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Increasing Self-Esteem is the Foundation for Emotional Recovery

3765077472_55d913c1c2_z“My feelings are that a person is born with innate characteristics, such as a sense of self-worth. As the person grows, environmental factors such as society, family, teachers, or peers can help the person’s self worth either grow and develop fruitfully or be weakened.”

“Self esteem, like so many other characteristics, can be learned or unlearned. Yes, we are born with our personalities, but through time, growth and experience, these can be altered through learning, attitude, motivation and inspiration when external forces work on internal forces.”

“In the event of a person being born with a chemical imbalance, which predisposes him/her to anxiety or depression, we must make a shift in thinking. A person with an anxiety disorder or depression may have to work a bit harder to find happiness and a sense of self-worth, but these certainly are treatable conditions and the person can still live a wonderful life of high quality.” K.C. Kelley

Addictions are the bandage covering the wound of not feeling worthy. I just discovered in 2010, that my primary addiction was to my family of origin—the family I grew up in. I have a picture of myself at age 5 which is about when I started thinking that I was terribly unfit to be in this family. There was always fighting, drama and violence. We had our loving times, too. I believe that my parents did the best they could. When describing those years, I love what ACA says about The Problem: “This is a description, not an indictment.”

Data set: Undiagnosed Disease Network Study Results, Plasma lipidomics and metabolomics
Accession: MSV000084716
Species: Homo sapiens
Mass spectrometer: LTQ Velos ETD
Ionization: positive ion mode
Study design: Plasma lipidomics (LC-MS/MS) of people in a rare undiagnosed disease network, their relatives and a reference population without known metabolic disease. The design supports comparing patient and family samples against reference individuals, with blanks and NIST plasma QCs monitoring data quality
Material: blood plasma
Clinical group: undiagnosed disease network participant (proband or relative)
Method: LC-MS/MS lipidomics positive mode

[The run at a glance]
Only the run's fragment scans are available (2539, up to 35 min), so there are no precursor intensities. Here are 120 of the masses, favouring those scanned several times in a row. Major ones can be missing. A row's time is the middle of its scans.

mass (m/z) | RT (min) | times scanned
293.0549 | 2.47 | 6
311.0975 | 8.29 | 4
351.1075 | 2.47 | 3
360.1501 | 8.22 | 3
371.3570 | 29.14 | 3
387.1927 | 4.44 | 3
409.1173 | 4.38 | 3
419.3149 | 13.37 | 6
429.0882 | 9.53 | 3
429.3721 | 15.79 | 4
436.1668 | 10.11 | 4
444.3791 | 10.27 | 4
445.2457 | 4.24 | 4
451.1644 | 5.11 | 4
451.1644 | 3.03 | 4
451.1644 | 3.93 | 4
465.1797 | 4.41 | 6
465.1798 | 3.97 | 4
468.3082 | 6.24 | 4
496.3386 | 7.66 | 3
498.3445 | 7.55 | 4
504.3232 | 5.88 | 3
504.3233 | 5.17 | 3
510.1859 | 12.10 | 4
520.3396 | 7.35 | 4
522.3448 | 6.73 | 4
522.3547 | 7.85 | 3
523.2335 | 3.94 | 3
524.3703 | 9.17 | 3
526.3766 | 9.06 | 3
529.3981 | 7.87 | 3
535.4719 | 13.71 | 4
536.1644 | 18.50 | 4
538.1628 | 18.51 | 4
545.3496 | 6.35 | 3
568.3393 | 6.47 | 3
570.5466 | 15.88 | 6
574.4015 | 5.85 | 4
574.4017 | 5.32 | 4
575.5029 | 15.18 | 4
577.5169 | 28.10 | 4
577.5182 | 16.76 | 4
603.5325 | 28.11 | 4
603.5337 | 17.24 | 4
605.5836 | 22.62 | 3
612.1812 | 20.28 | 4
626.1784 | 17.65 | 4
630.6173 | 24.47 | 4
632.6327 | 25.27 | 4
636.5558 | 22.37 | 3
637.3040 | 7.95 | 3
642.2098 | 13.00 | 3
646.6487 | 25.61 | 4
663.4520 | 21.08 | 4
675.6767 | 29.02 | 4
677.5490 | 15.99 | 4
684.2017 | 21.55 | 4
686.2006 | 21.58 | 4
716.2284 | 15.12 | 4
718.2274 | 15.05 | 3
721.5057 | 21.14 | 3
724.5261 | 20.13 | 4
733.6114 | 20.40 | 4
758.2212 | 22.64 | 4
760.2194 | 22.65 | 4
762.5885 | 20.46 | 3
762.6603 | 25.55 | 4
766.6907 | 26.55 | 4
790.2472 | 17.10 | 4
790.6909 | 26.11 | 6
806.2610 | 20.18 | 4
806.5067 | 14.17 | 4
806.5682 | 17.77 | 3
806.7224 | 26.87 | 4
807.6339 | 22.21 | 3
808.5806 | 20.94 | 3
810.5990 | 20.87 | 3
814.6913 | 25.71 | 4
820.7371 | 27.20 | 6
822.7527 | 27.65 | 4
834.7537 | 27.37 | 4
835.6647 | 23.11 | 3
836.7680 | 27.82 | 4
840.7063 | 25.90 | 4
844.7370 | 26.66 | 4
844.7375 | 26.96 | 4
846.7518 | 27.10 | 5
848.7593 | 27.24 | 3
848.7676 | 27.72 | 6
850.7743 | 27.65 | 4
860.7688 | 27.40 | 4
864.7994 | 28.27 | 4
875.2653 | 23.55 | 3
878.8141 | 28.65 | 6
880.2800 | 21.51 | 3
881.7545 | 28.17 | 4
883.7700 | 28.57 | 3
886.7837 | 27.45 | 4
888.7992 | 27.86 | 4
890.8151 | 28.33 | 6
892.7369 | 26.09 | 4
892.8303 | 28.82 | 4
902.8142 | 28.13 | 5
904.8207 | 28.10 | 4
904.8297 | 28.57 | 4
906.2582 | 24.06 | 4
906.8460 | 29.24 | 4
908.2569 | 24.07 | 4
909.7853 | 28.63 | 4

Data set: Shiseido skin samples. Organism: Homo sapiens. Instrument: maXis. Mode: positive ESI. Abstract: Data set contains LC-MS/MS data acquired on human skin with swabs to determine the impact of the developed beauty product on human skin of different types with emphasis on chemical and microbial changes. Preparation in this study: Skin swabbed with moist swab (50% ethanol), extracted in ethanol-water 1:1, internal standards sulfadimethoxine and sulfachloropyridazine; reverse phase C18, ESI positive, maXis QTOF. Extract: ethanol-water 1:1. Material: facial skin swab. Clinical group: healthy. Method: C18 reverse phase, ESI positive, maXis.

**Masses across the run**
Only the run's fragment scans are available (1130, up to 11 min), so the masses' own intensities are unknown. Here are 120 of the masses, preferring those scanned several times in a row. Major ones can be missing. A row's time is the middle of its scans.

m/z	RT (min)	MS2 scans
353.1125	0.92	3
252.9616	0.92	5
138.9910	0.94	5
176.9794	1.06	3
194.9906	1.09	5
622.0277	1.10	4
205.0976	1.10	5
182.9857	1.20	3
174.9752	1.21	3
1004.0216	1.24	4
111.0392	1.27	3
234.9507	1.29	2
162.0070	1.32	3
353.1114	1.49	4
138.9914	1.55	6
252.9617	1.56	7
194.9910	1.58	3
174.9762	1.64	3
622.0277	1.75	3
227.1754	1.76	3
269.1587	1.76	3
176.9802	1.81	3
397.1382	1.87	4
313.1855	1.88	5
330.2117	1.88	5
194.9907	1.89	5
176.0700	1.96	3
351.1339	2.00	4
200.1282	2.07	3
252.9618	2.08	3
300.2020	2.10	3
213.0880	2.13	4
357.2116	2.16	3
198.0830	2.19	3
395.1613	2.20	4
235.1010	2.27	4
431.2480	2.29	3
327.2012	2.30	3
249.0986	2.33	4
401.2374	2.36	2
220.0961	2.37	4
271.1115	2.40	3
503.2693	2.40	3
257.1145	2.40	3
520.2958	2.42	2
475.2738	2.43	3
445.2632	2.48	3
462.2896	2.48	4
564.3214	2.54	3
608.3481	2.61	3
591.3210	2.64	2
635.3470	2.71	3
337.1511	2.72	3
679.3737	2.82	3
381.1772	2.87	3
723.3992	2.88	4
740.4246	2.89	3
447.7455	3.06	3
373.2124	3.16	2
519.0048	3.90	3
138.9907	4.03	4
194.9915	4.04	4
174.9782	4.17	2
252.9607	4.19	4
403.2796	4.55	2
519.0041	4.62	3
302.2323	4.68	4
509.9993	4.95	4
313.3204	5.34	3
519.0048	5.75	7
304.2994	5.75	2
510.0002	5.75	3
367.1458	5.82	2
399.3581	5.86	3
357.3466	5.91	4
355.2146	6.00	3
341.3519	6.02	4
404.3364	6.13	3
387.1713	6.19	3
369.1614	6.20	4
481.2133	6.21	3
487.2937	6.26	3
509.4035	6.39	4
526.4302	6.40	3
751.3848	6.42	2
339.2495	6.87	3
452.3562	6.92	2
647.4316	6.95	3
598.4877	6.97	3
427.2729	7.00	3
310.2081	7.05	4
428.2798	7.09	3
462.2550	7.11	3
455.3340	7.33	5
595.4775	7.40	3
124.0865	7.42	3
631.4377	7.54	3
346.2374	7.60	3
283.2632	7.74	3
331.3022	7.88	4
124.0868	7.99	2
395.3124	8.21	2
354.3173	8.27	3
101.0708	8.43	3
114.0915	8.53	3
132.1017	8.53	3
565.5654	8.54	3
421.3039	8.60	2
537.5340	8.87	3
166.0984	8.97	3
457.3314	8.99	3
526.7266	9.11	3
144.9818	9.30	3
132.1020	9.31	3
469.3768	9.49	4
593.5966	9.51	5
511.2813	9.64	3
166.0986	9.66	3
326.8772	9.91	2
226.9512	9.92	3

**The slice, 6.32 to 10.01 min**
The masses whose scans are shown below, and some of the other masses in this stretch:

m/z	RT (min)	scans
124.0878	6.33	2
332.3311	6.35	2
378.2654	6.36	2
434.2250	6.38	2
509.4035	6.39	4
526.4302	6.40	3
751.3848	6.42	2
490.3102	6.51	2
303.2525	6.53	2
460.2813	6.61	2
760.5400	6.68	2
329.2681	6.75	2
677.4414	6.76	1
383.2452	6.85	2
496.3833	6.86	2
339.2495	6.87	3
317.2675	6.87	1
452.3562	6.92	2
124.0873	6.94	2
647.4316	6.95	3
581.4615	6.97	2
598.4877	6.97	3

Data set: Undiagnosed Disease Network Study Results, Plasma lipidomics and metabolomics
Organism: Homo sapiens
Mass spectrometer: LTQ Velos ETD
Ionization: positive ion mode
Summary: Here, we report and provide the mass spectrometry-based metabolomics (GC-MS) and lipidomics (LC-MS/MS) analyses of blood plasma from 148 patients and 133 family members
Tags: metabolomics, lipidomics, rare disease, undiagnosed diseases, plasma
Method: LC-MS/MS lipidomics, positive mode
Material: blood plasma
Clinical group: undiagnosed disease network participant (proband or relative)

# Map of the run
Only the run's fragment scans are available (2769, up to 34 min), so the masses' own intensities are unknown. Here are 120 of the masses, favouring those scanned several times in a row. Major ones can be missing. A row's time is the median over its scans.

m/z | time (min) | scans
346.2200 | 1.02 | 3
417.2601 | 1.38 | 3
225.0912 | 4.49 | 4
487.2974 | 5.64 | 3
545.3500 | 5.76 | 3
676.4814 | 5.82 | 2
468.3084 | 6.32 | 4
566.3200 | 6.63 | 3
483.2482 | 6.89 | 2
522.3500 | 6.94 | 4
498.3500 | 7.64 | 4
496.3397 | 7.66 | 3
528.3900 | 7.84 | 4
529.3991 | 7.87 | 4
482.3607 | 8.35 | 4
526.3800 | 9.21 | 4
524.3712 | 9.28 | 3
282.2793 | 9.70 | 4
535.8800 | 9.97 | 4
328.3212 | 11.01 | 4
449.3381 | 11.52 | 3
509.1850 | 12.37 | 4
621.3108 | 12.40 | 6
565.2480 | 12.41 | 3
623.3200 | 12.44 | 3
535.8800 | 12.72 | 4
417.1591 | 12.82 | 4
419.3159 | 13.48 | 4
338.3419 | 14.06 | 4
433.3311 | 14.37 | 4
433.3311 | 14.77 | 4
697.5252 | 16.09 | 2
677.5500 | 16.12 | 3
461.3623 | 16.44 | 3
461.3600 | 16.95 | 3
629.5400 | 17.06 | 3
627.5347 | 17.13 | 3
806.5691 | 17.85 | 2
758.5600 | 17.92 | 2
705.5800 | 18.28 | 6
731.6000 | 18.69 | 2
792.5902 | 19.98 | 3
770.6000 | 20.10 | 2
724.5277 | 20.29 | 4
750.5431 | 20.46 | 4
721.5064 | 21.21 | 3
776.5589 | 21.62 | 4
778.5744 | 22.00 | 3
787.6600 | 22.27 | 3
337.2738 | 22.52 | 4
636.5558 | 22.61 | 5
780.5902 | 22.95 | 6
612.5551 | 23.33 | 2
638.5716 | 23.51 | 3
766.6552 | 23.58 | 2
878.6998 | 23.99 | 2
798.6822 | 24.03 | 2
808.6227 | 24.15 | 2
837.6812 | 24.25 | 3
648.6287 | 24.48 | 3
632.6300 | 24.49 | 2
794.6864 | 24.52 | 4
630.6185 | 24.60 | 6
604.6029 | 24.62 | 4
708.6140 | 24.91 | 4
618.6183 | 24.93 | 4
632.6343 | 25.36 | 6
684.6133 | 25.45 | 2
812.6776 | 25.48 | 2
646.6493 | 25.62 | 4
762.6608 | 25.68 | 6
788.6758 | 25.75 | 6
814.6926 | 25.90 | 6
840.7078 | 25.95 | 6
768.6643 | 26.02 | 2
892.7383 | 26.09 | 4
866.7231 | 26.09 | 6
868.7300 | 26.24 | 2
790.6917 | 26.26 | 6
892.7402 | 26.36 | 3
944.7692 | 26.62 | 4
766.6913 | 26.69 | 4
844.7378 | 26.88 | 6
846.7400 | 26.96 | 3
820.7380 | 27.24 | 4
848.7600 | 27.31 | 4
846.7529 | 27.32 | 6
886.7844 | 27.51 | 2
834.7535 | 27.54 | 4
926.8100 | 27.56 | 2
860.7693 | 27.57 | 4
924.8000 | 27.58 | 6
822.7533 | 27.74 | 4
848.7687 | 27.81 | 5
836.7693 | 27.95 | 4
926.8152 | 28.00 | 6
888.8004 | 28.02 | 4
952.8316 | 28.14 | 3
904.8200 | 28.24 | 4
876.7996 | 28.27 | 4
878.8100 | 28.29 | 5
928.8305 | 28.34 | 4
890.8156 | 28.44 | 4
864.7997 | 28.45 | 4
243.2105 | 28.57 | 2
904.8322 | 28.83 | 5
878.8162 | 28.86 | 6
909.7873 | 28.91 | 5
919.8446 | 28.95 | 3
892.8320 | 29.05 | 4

But until I began healing my painful self beliefs, my self-confidence was very fragile. As I allowed those beliefs to change and become my new foundation, I became a person unafraid of what harm anyone could do to me. After i learned to love all of me, I was able to accept the rejection of others. I saw that they were just like me–they were only rejecting themselves. All hatred is really self-hatred.

I love group therapy because I believe all mental health to be transitory. So someone in a group is well at any given time. It is like a football we pass around. Sometimes we are “it” and sometimes we’re in a crazy zone.

In the self-discovery model of group healing, everyone in the group is a student. The sharing of power in relationships defines the health of the relationship. No hierarchy is needed when people enter groups to help each other. The leadership of the group can be shared by all on a rotation basis.

The group members in the self-discovery group must agree to follow guidelines that the group chooses. The main goal of the group should be short-term with the idea of splitting up to form new groups. Some people may choose to recycle–repeat the same group–before branching out to their own group. After 2-3 times recycling, the other group members may help with the formation of new group to a group member who needs more support.

I have created a blog about creating peer groups. How to Start and Grow a Recovery Peer Group Sharing Experience, Strength, and Hope.